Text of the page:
Ability to Drive
Having a revoked, suspended, expired or restricted license will normally prevent you from ordering one online. In states such as Texas, you must pay off or dispose of outstanding traffic tickets to renew online. Depending on your state, you must renew or replace it in person if your vision has gotten worse or you have a physical or mental condition that might impair your ability to drive. States such as Nevada require you to renew in person every other time, regardless of your driving history.
Age requirements for replacing or renewing a license vary by state. For instance, in Texas, you must be between 19- and 78-years-old to order online. The District of Columbia and states such as California, Idaho, Iowa and Louisiana don't permit online renewals if you're 70 or older. If you live in Illinois, Indiana or Massachusetts, you can renew online if you're younger than 75-years-old. In New York, a driver under age 25 can replace online once. New York drivers 25 and older can get one replacement every 30 days.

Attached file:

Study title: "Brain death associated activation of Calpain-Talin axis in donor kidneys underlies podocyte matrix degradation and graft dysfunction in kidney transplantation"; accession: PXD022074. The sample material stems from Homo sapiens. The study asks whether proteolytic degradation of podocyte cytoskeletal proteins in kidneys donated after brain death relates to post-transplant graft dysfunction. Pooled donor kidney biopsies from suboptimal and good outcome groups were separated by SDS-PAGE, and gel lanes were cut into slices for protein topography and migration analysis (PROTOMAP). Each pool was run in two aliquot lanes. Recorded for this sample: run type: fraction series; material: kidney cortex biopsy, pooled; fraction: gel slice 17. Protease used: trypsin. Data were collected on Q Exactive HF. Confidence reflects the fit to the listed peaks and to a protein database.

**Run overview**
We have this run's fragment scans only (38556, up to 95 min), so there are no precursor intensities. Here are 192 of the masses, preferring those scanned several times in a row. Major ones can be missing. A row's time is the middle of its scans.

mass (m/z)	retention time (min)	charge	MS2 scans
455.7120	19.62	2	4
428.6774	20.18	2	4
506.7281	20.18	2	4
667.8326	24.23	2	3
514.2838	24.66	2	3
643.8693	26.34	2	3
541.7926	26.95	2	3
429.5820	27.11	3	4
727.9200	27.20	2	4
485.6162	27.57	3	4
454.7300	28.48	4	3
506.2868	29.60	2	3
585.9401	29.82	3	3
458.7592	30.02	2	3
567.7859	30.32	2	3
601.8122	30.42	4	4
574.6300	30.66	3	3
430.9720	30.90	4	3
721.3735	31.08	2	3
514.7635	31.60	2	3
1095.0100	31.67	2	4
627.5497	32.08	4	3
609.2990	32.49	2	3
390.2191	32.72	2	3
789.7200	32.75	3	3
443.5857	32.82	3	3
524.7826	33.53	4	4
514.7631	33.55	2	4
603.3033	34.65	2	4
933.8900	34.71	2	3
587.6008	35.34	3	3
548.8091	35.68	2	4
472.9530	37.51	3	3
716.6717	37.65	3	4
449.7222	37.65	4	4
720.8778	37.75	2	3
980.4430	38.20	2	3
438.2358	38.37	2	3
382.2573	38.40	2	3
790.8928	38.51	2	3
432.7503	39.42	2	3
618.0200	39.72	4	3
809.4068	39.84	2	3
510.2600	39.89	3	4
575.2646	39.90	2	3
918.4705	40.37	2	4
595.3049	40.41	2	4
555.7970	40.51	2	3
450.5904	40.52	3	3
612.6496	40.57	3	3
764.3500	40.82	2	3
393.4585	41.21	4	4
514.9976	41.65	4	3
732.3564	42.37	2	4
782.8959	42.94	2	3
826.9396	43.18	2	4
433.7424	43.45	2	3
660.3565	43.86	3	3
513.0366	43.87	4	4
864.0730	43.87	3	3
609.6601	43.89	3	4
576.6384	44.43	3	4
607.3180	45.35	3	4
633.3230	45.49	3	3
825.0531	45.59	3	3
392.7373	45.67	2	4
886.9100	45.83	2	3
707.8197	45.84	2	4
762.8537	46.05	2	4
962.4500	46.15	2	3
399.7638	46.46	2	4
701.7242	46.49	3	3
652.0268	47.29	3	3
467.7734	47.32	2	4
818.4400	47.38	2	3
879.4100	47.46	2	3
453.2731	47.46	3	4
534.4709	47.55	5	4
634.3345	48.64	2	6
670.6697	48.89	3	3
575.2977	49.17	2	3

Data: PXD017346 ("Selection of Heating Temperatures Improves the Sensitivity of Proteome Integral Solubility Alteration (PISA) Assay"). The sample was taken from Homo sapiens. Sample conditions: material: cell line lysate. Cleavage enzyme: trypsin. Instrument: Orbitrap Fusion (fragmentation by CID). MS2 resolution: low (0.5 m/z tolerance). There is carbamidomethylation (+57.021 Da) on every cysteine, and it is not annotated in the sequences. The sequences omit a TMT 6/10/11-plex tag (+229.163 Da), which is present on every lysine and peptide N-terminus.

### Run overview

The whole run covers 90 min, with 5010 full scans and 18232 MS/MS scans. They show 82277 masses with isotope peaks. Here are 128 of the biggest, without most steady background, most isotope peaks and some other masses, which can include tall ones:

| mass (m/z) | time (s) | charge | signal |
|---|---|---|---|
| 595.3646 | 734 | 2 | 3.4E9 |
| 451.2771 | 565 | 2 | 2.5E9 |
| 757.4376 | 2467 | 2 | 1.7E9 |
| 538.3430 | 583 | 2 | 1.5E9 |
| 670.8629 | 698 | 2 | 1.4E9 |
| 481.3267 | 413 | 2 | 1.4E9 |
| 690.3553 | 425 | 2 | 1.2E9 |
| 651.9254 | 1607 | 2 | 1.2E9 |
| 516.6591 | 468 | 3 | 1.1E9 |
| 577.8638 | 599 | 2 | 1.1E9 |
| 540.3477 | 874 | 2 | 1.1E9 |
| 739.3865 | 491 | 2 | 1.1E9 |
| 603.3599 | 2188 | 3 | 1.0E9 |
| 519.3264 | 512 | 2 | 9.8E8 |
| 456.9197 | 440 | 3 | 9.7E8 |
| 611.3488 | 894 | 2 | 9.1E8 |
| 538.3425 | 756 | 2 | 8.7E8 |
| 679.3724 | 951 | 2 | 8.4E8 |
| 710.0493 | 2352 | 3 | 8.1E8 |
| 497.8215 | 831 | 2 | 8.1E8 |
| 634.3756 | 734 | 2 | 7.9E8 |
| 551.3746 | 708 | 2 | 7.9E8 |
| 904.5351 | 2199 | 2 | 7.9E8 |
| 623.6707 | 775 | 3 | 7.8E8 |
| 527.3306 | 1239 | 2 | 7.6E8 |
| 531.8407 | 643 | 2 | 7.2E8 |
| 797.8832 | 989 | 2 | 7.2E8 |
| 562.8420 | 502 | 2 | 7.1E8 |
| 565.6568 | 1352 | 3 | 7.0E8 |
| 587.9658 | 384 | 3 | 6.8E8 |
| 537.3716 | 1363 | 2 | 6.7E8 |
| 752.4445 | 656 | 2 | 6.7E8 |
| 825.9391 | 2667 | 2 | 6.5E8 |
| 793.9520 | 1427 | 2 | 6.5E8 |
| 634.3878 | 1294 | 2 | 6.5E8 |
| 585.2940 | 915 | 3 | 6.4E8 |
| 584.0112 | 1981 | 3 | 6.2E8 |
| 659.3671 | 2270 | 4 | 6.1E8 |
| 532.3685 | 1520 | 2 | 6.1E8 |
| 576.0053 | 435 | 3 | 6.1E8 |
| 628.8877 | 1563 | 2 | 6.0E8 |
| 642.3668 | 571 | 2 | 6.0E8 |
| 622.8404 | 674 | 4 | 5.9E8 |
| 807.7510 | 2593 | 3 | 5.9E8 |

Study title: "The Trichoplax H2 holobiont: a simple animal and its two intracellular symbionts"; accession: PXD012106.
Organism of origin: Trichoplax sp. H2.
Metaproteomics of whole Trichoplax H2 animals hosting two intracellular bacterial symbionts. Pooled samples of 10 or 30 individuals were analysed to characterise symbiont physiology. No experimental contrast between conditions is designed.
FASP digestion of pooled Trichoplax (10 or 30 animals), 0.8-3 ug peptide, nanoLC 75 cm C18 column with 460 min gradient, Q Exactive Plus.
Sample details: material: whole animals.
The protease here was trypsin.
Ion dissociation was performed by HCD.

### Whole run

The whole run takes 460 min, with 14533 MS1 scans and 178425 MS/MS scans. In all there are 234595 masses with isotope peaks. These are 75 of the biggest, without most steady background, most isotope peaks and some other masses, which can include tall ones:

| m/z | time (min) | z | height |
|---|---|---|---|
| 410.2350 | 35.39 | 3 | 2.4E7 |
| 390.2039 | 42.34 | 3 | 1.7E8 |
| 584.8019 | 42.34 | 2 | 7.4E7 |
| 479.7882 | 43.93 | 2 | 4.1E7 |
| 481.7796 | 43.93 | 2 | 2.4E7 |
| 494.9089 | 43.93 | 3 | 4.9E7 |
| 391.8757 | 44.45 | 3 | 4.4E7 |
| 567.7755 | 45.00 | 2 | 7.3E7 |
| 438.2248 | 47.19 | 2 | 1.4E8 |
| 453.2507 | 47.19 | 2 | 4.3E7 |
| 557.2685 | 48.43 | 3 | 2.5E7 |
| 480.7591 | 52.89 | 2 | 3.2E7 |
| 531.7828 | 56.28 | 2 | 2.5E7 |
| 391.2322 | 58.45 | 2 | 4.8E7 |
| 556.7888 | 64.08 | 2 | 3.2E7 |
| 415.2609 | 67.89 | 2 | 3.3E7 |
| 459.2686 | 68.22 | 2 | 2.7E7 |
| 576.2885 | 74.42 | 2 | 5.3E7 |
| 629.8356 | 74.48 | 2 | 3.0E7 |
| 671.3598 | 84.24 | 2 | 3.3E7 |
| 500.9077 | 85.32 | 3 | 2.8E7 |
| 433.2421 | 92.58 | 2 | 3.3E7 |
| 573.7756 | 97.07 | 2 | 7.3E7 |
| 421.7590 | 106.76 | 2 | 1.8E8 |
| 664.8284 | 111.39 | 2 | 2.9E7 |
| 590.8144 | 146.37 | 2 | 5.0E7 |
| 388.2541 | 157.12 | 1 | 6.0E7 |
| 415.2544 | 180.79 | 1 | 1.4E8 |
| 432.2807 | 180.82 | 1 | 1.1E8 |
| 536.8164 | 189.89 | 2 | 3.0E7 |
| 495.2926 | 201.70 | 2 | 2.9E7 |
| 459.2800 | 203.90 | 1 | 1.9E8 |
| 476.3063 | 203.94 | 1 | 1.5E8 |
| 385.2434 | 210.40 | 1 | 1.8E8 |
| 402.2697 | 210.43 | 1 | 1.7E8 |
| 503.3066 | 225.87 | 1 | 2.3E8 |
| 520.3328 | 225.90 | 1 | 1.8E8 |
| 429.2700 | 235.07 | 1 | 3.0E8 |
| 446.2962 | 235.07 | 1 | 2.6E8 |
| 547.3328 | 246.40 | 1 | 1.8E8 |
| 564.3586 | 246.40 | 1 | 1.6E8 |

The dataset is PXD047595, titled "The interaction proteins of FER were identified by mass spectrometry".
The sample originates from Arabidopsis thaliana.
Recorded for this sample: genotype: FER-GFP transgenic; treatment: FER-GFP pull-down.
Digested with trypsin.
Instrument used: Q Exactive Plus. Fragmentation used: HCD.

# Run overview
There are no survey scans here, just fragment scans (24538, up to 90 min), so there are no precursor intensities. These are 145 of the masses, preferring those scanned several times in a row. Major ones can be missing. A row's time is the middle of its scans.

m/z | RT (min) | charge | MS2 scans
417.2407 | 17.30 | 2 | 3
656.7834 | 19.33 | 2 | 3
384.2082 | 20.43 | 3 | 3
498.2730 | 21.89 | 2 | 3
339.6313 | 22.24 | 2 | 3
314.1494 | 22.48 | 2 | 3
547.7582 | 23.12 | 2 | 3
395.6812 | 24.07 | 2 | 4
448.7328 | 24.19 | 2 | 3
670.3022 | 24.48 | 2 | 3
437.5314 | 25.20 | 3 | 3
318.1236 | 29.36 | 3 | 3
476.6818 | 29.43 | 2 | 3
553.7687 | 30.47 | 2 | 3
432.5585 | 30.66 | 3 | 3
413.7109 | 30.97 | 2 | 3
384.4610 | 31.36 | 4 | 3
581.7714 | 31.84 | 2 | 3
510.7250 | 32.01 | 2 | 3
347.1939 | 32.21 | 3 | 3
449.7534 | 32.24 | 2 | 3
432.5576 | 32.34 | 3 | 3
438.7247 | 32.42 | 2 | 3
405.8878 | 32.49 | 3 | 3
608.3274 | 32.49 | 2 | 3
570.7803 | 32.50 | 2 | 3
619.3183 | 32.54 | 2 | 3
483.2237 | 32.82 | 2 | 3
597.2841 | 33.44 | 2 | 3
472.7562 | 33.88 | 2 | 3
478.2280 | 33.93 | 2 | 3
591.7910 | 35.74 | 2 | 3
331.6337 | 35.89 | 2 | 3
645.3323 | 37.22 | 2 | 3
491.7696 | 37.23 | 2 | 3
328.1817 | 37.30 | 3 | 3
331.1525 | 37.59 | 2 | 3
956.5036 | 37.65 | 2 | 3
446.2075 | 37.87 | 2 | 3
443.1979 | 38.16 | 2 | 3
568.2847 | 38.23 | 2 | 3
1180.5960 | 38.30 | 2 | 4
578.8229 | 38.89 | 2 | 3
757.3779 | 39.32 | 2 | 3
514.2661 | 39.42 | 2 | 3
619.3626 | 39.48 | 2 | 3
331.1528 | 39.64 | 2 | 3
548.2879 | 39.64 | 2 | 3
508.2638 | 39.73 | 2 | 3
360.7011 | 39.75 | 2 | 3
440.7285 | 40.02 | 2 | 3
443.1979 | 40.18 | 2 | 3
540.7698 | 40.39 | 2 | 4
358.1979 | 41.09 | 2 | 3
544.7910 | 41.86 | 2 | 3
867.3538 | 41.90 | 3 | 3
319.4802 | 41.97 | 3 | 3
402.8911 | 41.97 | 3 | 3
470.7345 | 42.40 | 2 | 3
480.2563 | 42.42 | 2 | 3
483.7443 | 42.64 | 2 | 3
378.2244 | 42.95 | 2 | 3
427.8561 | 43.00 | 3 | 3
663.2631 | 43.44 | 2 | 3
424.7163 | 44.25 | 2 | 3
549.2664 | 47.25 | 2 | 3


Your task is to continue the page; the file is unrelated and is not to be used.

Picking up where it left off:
- New York Department of Motor Vehicles: Replacement License or Permit
- Mississippi State Department of Public Safety: Duplicate Request Instruction
- Texas Department of Public Safety: Driver License Section: Driver License Renewal and Change of Address -- Online Services Eligibility
- California Department of Motor Vehicles: Driver's License Internet Renewal Frequently Asked Questions
- Georgia Department of Driver Services: Internet Services: Lost License Replacement
- Tennessee Department of Safety and Homeland Security: Online Driver Services:
- New Hampshire Department of Safety: Division of Motor Vehicles: Driver Licensing -- Online Driver License Renewal
- Nevada Department of Motor Vehicles: Driver's License Renewal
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